Treatment of the sores and ulcers caused by these bites is similar to that for any open wound. Until the animal has completely recovered, it should also be protected from further midge attack as just described.

Because the plague is so difficult to control on the animal.  A lot of work has also been done on finding methods of controlling the breeding of the river midge. In the fifties an effective method of controlling breeding was discovered in the introduction of very small quantities of DDT to the water stream in which the midges breed. The larvae were killed off on a grand scale, while the DDT level in the water was so calculated to be harmless to fish. However, later concern on the effect of the slow build-up of DDT residues in the environment, and the eventual effect on man, led to this method of control falling into disfavour.

A new biological approach was then sought to overcome this objection. A team of researchers, led by Dr C.J. Howell of the Onderstepoort Research Institute, and including officials of the C.S.I.R. and the Department of Water Affairs, was constituted to investigate practical methods of control by manipulation of the water flow of affected rivers. They have carried out their initial investigations and experiments in the Vaal River between the Warrenton weir and Windsorton, this being a stretch of river with very high concentrations of river midge larvae and with a control point at the weir so that it was ideally suited to such experiments. The purpose of the water flow manipulation is to prevent a regular flow of water, thereby making the river unsuited to breeding for the river midge for various reasons. Firstly, the midge larvae are attached to rocks or vegetation and therefore need a continuous flow of water to get their food requirements. By breaking the water flow, conditions become unfavourable for feeding. Secondly, a break of water supply of several days will lower the water level to the extent that much of the riverbed becomes exposed, so that most larvae and pupae are killed.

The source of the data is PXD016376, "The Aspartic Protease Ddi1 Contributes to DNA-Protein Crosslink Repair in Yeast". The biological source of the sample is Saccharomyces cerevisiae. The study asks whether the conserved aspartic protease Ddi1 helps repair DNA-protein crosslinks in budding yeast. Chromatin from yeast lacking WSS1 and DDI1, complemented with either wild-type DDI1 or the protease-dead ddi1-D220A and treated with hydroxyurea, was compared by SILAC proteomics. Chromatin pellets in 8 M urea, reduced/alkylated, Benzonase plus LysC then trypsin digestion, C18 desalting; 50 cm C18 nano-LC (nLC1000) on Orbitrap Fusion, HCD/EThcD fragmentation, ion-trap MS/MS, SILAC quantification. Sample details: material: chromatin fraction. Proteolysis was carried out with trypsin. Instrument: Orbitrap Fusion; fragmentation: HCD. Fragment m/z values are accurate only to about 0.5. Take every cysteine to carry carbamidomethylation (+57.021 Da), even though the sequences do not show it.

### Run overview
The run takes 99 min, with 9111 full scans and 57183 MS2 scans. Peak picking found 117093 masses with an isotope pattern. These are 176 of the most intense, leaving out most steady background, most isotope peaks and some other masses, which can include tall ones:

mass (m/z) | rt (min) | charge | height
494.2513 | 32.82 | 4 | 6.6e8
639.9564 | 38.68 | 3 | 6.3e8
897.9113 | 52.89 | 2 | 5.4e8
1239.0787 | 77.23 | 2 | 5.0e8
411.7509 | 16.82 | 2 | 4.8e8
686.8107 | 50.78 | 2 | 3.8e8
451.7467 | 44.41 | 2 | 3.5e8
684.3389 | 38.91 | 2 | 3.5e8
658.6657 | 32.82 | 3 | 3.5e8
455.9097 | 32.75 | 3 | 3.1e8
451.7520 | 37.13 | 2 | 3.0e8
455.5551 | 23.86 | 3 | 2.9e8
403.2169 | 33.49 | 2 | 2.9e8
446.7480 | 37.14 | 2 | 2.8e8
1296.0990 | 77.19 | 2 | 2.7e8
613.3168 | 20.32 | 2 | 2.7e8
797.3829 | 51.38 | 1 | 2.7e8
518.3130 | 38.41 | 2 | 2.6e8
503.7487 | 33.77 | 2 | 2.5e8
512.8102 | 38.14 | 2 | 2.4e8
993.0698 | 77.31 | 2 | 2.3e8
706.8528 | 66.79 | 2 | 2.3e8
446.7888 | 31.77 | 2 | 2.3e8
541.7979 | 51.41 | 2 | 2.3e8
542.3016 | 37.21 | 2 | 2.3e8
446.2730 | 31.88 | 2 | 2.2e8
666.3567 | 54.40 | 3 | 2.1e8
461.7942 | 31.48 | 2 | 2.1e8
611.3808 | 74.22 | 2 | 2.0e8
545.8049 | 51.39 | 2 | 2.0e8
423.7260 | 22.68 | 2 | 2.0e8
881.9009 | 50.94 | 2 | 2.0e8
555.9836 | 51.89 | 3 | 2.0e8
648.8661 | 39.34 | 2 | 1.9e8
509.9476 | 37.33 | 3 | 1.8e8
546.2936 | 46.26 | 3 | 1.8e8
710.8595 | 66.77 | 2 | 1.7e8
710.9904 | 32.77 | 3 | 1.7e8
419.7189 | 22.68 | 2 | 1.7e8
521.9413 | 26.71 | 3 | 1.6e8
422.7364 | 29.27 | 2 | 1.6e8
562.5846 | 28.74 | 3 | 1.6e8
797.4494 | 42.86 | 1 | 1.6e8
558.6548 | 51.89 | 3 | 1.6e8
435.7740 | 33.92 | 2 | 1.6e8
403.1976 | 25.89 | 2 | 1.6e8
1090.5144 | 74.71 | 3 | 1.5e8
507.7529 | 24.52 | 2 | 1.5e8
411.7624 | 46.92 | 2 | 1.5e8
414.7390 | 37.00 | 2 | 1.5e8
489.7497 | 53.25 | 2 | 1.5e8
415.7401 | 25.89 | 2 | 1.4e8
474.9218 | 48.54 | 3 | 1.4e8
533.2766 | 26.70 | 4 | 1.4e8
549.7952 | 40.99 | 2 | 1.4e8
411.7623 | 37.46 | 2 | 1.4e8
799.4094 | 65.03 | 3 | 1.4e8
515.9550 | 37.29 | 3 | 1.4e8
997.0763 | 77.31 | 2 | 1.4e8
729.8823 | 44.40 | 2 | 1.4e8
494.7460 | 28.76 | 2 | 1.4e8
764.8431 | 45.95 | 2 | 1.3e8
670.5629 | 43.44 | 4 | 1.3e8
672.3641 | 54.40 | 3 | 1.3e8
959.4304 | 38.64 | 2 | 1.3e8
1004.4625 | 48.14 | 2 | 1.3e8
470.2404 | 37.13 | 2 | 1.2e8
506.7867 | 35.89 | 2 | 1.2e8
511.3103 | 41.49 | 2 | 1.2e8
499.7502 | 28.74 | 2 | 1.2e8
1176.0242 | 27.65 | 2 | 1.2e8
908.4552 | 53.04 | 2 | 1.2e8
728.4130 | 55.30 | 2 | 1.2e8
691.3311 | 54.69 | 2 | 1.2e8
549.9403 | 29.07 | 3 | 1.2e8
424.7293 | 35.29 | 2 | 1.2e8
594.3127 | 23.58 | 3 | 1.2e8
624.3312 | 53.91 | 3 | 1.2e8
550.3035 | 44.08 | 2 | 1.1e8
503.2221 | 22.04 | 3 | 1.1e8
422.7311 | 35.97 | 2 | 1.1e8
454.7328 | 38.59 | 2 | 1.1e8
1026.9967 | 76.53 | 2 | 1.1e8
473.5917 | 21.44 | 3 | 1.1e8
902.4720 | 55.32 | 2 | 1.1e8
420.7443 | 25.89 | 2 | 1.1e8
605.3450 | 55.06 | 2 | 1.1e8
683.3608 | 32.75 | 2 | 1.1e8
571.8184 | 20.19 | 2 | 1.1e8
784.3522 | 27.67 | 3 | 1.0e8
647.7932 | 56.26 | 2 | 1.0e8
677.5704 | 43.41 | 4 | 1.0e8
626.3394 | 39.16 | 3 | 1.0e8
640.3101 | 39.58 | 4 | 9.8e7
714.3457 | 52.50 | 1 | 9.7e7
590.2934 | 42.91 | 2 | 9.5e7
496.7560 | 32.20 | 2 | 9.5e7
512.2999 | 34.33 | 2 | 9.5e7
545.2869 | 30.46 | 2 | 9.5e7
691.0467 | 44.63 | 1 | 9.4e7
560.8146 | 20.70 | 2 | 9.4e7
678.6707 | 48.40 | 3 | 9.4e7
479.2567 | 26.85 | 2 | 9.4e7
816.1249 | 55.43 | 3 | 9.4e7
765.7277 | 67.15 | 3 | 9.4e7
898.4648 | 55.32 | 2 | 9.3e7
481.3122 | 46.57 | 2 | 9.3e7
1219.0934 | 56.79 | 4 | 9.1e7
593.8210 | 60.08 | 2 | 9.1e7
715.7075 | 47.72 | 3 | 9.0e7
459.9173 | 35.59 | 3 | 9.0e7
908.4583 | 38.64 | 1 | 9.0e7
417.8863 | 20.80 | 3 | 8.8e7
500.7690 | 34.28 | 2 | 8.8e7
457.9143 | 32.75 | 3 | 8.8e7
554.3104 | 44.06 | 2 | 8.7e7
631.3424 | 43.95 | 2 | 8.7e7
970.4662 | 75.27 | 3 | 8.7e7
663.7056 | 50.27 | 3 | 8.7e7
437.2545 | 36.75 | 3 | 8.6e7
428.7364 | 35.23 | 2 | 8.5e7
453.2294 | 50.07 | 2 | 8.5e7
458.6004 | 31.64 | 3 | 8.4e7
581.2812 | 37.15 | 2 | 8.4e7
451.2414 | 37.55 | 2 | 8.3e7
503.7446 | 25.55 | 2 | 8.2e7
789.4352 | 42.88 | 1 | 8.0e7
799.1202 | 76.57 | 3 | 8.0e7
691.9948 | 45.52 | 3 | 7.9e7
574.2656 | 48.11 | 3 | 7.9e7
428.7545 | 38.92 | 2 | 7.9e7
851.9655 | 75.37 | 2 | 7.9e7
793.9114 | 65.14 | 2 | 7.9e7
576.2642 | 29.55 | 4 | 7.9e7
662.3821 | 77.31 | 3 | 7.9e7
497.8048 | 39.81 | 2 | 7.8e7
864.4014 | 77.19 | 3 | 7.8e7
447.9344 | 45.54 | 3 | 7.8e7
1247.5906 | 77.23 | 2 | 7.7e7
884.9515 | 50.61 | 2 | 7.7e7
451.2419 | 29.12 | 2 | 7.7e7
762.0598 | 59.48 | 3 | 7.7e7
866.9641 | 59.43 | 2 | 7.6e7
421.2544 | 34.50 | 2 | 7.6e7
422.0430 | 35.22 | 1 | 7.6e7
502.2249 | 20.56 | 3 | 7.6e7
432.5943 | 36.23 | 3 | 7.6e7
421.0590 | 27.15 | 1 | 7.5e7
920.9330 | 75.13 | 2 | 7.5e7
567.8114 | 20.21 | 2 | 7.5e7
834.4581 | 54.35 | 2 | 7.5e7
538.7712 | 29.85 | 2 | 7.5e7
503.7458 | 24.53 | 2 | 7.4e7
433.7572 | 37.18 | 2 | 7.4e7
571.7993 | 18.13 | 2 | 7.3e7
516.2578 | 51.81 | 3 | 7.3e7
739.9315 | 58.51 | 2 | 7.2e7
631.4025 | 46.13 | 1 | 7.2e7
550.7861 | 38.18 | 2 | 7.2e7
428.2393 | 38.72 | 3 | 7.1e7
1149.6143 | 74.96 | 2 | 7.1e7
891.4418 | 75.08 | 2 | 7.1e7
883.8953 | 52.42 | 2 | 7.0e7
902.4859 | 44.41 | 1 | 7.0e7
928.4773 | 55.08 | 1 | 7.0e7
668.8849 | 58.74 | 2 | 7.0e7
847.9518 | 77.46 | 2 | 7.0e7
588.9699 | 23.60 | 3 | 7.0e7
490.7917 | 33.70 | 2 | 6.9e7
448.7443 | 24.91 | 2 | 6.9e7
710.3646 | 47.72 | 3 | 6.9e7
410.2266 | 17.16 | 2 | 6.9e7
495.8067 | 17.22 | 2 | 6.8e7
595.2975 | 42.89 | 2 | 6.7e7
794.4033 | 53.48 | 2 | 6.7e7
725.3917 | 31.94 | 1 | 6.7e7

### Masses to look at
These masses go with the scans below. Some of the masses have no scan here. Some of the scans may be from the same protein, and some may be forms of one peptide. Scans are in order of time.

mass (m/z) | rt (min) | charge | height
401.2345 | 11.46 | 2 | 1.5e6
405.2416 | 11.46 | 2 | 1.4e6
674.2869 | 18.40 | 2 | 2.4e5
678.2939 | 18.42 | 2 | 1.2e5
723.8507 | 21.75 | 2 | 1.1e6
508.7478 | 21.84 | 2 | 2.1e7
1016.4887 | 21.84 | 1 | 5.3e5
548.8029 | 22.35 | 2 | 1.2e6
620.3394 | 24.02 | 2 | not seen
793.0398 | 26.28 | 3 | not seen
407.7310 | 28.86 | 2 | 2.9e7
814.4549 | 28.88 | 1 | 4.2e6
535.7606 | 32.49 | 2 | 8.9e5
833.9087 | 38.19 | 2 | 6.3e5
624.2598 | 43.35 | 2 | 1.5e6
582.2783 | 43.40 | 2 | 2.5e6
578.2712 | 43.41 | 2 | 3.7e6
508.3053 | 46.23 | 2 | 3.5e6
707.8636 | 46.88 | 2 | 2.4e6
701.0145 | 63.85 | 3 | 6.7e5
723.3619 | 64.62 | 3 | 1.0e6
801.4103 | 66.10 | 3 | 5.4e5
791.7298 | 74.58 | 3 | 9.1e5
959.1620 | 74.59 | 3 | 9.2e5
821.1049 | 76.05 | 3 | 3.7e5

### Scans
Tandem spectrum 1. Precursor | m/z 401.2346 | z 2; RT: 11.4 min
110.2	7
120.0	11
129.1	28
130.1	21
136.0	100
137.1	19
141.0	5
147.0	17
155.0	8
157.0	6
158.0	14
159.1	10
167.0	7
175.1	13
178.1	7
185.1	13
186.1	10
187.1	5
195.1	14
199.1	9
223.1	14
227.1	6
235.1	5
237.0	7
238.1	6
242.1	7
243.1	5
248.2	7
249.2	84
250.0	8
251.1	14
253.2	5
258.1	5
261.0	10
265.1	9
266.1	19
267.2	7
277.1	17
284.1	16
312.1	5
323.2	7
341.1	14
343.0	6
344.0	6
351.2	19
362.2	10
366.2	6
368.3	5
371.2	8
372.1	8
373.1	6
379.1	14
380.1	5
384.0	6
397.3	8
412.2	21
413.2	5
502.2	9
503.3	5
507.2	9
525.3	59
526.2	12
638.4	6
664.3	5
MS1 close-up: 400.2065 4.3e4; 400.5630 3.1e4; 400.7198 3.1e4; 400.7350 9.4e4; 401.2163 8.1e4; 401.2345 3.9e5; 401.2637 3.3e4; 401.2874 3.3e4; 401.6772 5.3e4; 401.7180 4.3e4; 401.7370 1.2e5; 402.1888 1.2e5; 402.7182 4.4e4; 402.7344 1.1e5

In the Vaal River experiments, the water supply was entirely closed for two days every two weeks. Subsequent experiments increased the length of closure to 2½ and 3 days, and in some cases this was done every week. Although these experiments are still in progress, it can already be said that this method of control is very promising. Marked reductions in the number of midges in these regions have been recorded, and it seems that this will become the control method of choice.

The success obtained in the Vaal River has encouraged the research team to extend the same principle to the Orange River. Here, however, electric power turbines at the dams, which are used mainly as peak period boosters, have brought a further consideration into the planning. The matter is presently being worked out in cooperation with Escom, and the first trials should begin this year.

When these investigations are completed, it is hoped that the river midge plague along the Orange River will also be brought under control.



Karoo Agric 1 (1), 33-44